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Colorado’s First State Song: Worthy of Revival

Rob in the Colorado Rockies

Rob in the Colorado Rockies

Note: An edited version of this article originally appeared in the Denver Post.

This year marks the centennial of the adoption of Where the Columbines Grow as Colorado’s first official state song. Surprisingly, there is little public awareness of Columbines, despite the state legislature’s directive that it be “used on all appropriate occasions.”

The neglect is unjust, and the song merits a revival.

The composer of Where the Columbines Grow was Arthur J. Fynn, a Denver citizen of wide interests and abilities. Fynn was born in upstate New York into a poor farm family, probably in 1857. Despite his poverty, he worked his way through a private classical high school and through Tufts College (now Tufts University), where he received bachelor’s and master’s degrees.

In 1889, he landed a job as a Central City school administrator and in 1891 became chief administrator of the Alamosa schools. A decade later he earned a Ph.D. at the University of Colorado, and began a 29-year career as a school principal in Denver.

Fynn apparently was a competent administrator, but he also wrote poetry, published three songs, and developed a national reputation as an amateur archaeologist. He became an expert on the Pueblo Indians of the American Southwest. His book on the Pueblos was published by a leading Boston publishing house.

Fynn participated intensively in civic life and lectured publicly on literature, history, ethnology, religion, and archaeology. For 23 years he served as an adjunct professor at the University of Denver.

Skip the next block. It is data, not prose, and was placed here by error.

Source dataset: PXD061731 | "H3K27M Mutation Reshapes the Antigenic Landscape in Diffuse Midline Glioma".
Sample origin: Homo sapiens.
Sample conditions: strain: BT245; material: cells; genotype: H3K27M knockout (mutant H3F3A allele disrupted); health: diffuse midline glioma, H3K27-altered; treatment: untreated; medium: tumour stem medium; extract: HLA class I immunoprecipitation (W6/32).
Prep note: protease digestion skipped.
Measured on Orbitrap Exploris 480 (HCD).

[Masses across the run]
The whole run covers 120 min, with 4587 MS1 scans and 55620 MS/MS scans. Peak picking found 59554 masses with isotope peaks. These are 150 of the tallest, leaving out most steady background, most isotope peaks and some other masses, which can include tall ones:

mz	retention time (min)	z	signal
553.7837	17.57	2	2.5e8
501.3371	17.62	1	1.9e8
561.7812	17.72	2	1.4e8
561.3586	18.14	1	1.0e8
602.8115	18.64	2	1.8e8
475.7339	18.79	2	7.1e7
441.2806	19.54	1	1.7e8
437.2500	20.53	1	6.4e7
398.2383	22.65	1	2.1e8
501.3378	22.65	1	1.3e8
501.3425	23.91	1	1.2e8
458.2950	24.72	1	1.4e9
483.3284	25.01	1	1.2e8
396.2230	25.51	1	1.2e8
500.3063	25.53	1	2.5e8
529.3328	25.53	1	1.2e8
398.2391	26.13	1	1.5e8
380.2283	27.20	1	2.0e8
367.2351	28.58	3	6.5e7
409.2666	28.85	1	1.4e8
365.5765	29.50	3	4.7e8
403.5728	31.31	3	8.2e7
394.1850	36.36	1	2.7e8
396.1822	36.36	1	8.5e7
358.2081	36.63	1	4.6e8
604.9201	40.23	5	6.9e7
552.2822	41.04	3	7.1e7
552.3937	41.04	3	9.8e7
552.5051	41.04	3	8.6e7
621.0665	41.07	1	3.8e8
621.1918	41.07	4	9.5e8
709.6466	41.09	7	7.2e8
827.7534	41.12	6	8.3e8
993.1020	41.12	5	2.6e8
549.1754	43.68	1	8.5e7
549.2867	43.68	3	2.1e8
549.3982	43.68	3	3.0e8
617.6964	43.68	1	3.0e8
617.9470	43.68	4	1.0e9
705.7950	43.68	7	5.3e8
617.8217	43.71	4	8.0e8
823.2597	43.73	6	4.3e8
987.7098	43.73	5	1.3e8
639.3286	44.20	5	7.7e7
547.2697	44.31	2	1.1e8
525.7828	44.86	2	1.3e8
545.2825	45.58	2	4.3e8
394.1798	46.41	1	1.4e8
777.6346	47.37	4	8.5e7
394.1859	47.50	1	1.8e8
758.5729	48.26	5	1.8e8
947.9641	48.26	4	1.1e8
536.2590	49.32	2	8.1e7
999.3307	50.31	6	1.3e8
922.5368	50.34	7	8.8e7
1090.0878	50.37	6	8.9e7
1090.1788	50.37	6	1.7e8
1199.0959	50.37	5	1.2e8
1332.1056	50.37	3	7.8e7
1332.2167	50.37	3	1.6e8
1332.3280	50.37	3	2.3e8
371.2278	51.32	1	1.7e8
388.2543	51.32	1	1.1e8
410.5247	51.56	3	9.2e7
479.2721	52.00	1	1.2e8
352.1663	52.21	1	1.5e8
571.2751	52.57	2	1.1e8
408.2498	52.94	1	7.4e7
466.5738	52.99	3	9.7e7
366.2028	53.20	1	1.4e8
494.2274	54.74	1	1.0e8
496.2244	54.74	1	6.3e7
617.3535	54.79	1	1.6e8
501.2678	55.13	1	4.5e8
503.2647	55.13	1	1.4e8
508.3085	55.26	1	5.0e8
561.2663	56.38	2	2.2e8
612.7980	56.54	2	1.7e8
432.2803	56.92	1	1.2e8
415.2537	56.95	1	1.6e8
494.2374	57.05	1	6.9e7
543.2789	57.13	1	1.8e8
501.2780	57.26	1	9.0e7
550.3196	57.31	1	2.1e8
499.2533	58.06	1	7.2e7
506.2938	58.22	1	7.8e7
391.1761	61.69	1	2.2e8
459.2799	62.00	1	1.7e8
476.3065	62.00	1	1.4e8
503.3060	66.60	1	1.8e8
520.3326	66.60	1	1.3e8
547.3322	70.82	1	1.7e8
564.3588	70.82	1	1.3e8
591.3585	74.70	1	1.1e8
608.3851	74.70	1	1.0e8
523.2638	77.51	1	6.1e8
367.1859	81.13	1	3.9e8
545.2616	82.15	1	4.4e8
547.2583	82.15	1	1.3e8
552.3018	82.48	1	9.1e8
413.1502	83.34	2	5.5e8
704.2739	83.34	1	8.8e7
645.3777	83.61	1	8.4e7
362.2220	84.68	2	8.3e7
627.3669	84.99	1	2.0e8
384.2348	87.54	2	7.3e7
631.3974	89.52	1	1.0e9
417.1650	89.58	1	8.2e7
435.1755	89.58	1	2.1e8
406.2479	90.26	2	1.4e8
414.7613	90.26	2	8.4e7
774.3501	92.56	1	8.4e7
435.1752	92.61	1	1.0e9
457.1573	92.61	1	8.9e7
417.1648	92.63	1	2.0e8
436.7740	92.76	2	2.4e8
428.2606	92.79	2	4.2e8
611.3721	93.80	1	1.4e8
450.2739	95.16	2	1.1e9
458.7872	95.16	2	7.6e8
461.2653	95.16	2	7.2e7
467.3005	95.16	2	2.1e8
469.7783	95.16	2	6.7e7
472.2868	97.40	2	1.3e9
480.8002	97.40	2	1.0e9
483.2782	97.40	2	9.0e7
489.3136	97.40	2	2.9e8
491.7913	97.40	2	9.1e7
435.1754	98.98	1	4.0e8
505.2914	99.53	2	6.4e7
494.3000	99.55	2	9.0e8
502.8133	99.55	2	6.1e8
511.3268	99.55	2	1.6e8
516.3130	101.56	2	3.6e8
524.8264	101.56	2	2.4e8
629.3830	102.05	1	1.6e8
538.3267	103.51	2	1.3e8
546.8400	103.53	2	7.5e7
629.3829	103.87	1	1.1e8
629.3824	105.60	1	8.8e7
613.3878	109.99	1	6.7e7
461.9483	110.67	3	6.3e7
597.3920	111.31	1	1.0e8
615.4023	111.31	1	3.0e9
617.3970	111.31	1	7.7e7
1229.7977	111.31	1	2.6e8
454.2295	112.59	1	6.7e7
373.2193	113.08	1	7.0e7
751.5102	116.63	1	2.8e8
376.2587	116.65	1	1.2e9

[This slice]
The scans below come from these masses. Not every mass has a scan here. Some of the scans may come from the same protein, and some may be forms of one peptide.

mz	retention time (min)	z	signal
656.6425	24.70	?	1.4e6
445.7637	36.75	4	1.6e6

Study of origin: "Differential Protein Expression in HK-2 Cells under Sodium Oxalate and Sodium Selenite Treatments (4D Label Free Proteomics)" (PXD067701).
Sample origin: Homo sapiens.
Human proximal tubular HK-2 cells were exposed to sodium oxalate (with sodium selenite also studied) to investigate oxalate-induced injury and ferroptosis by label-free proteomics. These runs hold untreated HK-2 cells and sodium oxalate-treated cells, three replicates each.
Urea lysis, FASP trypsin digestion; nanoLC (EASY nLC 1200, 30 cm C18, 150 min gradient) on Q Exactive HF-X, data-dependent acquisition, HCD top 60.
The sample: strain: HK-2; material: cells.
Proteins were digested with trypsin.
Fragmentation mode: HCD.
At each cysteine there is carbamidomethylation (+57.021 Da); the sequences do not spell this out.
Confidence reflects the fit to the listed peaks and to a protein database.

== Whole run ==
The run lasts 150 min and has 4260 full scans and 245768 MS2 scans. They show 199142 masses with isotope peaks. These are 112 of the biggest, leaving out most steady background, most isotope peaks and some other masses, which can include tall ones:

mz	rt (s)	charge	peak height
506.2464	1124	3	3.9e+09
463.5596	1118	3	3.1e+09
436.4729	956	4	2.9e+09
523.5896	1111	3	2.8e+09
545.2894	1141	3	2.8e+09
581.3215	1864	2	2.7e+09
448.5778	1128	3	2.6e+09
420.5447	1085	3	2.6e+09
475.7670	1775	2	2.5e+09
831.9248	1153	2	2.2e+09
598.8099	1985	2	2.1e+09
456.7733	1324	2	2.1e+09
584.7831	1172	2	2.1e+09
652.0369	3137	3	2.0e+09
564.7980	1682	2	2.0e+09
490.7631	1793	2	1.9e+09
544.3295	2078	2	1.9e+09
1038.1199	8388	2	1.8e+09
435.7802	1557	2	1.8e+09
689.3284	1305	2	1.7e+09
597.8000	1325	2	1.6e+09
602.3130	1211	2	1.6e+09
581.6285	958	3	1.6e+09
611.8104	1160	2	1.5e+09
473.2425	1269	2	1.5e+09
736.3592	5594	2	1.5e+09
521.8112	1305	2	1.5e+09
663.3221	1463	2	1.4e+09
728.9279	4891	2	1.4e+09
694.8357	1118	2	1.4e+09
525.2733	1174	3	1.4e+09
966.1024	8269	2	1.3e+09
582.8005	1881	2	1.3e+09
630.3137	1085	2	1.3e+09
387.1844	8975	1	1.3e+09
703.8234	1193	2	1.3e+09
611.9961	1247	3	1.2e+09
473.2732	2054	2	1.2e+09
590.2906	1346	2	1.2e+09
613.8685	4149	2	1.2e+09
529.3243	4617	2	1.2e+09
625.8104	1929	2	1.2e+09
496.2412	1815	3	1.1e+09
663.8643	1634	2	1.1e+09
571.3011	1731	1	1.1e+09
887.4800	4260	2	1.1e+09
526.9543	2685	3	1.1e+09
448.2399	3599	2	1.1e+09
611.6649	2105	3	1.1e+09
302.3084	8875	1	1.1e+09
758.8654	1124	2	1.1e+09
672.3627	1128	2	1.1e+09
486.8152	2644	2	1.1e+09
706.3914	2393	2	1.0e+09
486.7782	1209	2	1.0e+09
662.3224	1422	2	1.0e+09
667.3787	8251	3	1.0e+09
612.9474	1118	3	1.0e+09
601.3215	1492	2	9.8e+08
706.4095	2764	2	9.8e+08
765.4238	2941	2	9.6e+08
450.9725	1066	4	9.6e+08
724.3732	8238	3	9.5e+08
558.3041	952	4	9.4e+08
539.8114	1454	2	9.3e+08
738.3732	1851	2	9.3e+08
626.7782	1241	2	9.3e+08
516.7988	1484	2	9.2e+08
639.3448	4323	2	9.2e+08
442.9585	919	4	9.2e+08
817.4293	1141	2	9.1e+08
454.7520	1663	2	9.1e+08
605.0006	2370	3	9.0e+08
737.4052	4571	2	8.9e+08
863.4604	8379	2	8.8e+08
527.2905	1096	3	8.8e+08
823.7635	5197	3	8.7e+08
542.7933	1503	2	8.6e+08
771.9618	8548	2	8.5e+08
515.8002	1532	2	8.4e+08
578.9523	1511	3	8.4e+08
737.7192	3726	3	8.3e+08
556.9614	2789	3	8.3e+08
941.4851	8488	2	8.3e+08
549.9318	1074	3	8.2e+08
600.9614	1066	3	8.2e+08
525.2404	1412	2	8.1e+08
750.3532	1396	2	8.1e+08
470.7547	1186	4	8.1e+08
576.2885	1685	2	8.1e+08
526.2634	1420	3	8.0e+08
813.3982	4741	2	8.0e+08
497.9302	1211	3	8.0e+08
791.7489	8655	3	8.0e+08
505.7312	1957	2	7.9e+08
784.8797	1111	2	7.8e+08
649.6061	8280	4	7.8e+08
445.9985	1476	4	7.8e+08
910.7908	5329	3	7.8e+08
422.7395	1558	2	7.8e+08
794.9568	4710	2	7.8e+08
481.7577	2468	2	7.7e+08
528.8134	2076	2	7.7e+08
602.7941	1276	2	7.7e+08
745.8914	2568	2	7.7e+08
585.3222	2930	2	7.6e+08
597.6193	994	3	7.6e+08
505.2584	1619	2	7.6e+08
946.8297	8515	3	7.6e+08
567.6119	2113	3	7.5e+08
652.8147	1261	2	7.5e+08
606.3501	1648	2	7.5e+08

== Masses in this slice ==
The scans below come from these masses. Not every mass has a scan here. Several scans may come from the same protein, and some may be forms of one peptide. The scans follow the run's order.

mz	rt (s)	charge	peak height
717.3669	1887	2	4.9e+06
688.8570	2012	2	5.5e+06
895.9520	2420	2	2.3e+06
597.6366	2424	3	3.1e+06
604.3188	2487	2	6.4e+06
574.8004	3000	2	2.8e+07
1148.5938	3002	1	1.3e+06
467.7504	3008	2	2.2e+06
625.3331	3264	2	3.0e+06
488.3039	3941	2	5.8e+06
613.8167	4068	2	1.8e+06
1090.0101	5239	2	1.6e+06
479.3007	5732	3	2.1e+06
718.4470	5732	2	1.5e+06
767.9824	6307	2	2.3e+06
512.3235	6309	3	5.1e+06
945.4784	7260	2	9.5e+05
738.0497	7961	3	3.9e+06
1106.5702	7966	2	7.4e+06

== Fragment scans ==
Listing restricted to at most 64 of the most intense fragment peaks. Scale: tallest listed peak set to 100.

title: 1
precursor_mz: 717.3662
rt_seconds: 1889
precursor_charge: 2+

Two decades after Fynn died, one of his associates claimed that Where the Columbines Grow was inspired by an incident on an archaeological expedition they undertook together. For reasons explained in my new Independence Institute paper, Reclaiming the Centennial State’s Centennial Song: The Facts About “Where the Columbines Grow,” the truth of the story is open to doubt.

Fynn composed the melody in 1911 on a ship returning from Europe, and the Colorado general assembly adopted it in 1915.

The song has attracted more than its fair share of criticism, and the state legislature has entertained several proposals for its de-certification. But whenever lawmakers actually listen to the song they re-endorse it by thumping majorities.

The legislature has been correct to reaffirm Columbines’ status, because the criticism has not been well founded.

For example, one commentator faulted Columbines for being “the state song that forgot to mention the state.” The charge is factually untrue because Fynn’s fourth verse, added in 1921, includes the word “Colorado.” Moreover, the critic apparently was unaware that several state anthems focus on state characteristics but do not mention their state names. Criticisms of the music and lyrics have been similarly uninformed because they have shown no awareness of the words’ symbolism or how those words interact with the music.

Columbine’s music “colors” its lyrics with diminished and augmented chords, accidentals, crescendos, and decrescendos. That music is unusually creative for its era and genre, and its overall effect is faintly haunting.

The lyrics form visual, auditory, and sensory images that aggregate into the colors of the columbine flower. They also contain a series of contrasts. One of these contrasts—“the scream of the bold mountain eagle responds to the notes of the dove”—is based on oppositions within the columbine flower itself, whose petals are soft in front but resolve into talon-ed spurs behind. The same contrast is reflected in the plant’s English and scientific names: columbine, from the Latin word for “dovelike,” and aquilegia, from the Latin word for “eagle.”

In addition to presenting images and contrasts, the lyrics shift time perspectives, moving from present to future to past and back to present. Like the lyrics of Colorado’s other state anthem, John Denver’s Rocky Mountain High, the second verse of Columbines contains an environmental lament.

Coloradans owe it to themselves to re-acquaint themselves with Where the Columbines Grow. The Independence Institute Issue Paper on the subject includes an original score and is available here.

Rob Natelson